Heartbreak to Hope: One Family Shares the Power of Organ Donation

Baby Eila's parents faced the worst news. Then came a second chance.

By Missy Robertson, publisher of Macaroni Kid Monroe - West Monroe, La. April 9, 2024

My son had reached the moment when you can't breathe because helplessness strangles you. He was overwhelmed by the news that his 4-and-a-half-month-old daughter, Eila, was not a candidate for a heart transplant. Her care team told my son and his wife there was nothing more they could do. Take her home, they said. Get hospice care. 

Morgan struggled to breathe as he told me this. He was inconsolable. It's hard to describe the pain that rushes over you when you realize you are helpless. As a mom, I always had the answers — the problem-solver of the family. Nothing I had faced was too big. But this? This was it — the thing that was too big, that I couldn't fix.

'She will make it through this'

The 1,500-mile flight from our home in Monroe, La., to the hospital in Salt Lake City, Utah, seemed like a million miles. I prayed I could take their pain, but there was nothing I could do. I kept seeing her smiling face, those plump cheeks that I never got to kiss because of her fragile state (Eila was born in the midst of the COVID-19 pandemic).

I have always been close to my son, Morgan. He's a musician, producer, and sound engineer who then lived in Wyoming. I'll never forget the joy I heard in his voice the day he called me to tell me "Mom, Caiya, and I are having a baby!" 

Later in the pregnancy, during a routine prenatal check-up, they found out they were having a little girl. But that wasn't all — She had a congenital heart defect. 

"I have no fear," my son told me. "I know, without a doubt, that she will make it through this and so will we." 

He was so sure. The call left me with peace and confidence.

The worst news ... then a second chance

Every telephone conversation had the same positive outlook and even when Eila was born with more medical complications than expected, her parents' belief in her never wavered. Caiya embraced every challenge with grace, even when Eila was rushed into surgery at six days old to repair one of the holes in her heart. The emergency surgery was needed to reduce blood flow so that she could live and further develop in preparation for the next series of operations. 

The surgery went well, and shortly after Morgan, Caiya, and Eila entered into rigorous routines with continual medical appointments and therapists.

But then the news from the specialty hospital in Utah. There was no more hope. Nothing more that could be done.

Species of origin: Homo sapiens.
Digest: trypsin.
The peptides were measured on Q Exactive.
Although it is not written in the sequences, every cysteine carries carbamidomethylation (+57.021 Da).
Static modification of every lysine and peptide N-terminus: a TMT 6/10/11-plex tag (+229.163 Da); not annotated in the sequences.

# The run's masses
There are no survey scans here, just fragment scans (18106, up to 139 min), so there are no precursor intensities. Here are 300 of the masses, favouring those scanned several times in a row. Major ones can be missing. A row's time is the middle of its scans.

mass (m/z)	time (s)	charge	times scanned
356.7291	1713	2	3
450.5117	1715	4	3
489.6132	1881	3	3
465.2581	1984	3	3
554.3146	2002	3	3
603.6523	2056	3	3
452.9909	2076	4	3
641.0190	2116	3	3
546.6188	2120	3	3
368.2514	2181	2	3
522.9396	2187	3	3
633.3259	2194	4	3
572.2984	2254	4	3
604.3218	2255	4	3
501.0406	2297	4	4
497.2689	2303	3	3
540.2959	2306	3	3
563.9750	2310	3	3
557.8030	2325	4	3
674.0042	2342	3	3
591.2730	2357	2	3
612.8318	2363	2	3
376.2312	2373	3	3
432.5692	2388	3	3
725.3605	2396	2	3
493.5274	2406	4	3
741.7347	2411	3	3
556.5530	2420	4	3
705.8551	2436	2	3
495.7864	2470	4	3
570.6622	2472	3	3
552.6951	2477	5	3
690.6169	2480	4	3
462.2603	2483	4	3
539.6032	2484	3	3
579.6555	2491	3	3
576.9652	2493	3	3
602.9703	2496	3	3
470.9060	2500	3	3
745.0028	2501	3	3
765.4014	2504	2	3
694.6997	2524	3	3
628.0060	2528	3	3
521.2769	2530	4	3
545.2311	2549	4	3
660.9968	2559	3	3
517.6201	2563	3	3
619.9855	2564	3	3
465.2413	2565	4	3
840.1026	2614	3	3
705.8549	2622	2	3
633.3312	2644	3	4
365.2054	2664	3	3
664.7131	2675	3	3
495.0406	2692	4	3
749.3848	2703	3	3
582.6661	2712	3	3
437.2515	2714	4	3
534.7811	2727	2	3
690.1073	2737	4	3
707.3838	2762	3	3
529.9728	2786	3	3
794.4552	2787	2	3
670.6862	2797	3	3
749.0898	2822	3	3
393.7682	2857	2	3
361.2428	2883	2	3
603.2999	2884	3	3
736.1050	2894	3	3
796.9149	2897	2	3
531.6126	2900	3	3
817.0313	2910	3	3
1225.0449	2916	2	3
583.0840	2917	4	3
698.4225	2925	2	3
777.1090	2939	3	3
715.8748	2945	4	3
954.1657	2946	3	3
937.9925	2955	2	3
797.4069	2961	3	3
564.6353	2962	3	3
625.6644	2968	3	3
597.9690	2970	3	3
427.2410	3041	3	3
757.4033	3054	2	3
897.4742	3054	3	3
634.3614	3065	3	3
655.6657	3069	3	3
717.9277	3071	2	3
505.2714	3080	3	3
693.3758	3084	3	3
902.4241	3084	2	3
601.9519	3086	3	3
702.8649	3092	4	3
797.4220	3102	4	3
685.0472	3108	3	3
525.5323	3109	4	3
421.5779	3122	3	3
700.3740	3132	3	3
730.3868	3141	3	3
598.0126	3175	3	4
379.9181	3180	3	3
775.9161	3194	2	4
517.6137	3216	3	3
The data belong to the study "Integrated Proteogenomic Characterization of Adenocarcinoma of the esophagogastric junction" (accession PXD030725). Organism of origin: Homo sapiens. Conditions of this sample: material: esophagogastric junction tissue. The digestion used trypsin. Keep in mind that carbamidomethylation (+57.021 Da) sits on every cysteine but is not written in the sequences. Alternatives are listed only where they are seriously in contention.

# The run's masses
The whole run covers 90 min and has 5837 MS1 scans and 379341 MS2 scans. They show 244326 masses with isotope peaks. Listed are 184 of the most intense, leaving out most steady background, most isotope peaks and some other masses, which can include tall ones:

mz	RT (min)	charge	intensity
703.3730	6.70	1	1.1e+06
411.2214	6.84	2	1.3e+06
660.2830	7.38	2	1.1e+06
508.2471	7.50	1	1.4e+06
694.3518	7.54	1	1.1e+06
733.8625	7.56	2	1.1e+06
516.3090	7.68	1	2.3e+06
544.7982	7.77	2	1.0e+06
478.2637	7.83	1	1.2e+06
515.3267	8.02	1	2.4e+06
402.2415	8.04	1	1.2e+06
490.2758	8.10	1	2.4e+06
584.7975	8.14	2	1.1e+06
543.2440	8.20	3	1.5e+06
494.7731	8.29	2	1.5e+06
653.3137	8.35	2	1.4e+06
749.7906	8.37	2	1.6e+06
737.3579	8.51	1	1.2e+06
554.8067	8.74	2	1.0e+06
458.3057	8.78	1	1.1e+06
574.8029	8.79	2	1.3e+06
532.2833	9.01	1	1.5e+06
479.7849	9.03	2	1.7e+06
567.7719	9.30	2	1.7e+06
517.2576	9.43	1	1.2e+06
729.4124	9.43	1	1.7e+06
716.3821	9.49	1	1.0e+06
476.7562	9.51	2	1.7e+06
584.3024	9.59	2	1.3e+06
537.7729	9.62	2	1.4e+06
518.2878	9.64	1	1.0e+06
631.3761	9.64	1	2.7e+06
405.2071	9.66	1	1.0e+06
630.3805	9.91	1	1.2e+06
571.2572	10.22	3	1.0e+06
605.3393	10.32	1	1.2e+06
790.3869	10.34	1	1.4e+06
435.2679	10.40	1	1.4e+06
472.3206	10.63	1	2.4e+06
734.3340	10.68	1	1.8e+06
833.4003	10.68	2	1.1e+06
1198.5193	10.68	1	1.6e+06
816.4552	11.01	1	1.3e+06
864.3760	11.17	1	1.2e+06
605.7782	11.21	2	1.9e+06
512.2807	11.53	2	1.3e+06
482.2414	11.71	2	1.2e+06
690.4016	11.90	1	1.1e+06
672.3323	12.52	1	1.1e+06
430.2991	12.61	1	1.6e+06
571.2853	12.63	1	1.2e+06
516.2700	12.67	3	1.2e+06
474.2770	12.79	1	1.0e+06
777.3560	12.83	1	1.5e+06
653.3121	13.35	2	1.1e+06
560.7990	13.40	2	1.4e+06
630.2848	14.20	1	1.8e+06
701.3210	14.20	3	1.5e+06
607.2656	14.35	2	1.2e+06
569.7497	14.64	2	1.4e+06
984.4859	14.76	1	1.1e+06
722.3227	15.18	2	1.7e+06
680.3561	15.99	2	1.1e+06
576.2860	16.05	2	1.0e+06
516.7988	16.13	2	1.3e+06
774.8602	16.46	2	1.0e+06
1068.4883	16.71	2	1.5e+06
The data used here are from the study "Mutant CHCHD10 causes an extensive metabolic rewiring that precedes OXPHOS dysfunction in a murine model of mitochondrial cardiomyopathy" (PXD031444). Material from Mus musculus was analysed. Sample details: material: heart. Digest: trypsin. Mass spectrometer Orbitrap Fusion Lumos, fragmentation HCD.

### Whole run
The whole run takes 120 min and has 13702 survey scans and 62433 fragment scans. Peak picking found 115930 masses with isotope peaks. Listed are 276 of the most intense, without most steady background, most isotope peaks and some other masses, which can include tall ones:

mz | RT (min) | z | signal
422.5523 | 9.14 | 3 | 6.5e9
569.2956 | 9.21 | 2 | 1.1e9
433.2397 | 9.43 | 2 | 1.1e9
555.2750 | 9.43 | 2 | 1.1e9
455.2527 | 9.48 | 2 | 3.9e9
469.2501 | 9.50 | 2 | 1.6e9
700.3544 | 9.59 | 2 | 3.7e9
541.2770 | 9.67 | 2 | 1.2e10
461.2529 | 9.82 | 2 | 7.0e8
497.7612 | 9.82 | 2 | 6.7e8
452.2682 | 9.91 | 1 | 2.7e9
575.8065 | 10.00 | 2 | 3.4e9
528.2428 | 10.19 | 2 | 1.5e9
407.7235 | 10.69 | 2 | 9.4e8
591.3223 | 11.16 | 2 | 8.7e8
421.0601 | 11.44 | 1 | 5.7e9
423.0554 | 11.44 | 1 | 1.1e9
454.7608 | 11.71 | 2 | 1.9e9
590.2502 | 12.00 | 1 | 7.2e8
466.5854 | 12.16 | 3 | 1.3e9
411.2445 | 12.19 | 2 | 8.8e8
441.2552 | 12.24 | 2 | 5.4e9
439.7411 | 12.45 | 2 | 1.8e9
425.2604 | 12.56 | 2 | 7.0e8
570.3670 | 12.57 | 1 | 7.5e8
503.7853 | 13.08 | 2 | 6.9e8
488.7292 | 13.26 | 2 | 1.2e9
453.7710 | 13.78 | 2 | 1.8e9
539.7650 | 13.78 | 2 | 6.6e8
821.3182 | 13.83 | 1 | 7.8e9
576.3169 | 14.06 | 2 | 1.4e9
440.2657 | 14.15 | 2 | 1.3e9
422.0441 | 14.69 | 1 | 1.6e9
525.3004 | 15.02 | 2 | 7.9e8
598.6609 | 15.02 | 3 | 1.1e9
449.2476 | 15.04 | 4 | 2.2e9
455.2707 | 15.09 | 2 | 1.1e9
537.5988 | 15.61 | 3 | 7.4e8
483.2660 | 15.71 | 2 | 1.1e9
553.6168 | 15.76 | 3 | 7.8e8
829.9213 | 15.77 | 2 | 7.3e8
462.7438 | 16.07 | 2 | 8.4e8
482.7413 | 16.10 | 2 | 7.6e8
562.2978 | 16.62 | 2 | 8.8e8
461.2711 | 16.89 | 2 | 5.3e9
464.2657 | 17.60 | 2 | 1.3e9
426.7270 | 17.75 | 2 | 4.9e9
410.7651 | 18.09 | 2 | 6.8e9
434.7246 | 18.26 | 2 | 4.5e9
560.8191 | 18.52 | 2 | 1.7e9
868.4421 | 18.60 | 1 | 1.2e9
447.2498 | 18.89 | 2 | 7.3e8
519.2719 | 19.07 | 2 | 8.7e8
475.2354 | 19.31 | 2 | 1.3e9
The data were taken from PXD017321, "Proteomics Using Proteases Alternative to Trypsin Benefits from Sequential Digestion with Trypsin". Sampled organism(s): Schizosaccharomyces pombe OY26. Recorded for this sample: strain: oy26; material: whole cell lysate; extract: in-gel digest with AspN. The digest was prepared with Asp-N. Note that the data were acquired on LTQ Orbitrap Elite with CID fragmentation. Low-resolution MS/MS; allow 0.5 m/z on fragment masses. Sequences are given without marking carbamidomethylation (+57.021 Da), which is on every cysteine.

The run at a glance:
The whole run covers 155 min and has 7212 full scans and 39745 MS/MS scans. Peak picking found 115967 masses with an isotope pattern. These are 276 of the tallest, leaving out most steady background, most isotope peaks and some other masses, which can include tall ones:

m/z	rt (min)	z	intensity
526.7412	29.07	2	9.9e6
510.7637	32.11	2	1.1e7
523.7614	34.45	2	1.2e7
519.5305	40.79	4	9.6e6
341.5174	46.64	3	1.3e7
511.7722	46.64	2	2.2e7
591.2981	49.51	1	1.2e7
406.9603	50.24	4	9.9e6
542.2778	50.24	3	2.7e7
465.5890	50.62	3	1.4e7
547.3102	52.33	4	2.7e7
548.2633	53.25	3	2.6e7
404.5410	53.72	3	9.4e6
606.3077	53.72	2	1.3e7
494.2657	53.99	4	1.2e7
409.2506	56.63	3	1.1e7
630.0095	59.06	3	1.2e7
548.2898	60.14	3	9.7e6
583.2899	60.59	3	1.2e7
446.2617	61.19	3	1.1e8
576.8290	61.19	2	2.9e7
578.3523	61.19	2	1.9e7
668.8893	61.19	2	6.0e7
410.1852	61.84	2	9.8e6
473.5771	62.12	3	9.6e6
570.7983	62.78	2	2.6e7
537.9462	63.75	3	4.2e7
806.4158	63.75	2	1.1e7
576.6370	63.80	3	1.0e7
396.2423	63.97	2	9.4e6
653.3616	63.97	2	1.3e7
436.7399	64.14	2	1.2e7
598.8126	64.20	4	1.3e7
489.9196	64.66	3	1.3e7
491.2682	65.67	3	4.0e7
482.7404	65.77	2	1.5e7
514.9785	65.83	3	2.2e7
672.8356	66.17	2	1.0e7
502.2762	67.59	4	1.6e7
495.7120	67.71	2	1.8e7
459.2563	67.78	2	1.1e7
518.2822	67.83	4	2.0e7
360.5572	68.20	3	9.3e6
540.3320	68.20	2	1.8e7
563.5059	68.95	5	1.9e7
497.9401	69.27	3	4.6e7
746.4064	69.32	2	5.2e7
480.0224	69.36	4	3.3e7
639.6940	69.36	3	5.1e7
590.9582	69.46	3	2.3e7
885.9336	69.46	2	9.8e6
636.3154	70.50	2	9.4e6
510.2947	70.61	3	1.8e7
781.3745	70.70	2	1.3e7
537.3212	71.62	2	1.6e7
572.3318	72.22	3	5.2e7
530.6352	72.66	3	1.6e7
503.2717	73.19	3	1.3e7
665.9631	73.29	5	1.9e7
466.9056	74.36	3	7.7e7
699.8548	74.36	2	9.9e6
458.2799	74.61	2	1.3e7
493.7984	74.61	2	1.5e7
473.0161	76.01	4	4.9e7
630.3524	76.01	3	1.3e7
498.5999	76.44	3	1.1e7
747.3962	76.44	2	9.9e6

But Morgan and Caiya weren't ready to give up on their baby girl. The day after that devastating call, while we were on that endless drive to their side, my phone rang again.

"Mom, we are getting Eila's medical portfolio and we are sending it to every hospital that will accept it in hopes of getting a second opinion," my son told me.

April is National Donate Life Month

There are 103,223 men, women, and children on the national transplant waiting list right now.
Find out more now about becoming an organ donor.

Just a few days later, word came from Children's Hospital in Denver, Colorado, that they believed Eila was a candidate for a heart transplant. Immediately, the hospital sent a helicopter to Utah to transport Caiya and Eila to Denver, while Morgan returned to Wyoming to pack up. They were all together again in just a few days, and within two weeks they got word that a heart had been donated. 

It was a perfect match for Eila. 

Even in their grief, another family gave Eila a chance at life

I have never cried so much. First, there were happy tears that Eila was getting a heart. But, on the flip side, came the pain of knowing that another family's worst fear had just come true. Their baby had died. 

Even in their grief, this family made a decision that made a profound impact on our lives. 

They chose to give Eila life.

On December 5th, 2023, Eila celebrated her 3-year transplant birthday. She is doing so well, and we are sharing her story so that people understand the importance of organ donation and the impact organ donation can make.

Find out more now about becoming an organ donor.

Missy Robertson and her husband Rickey Robertson, publish Macaroni KID Monroe - West Monroe, La.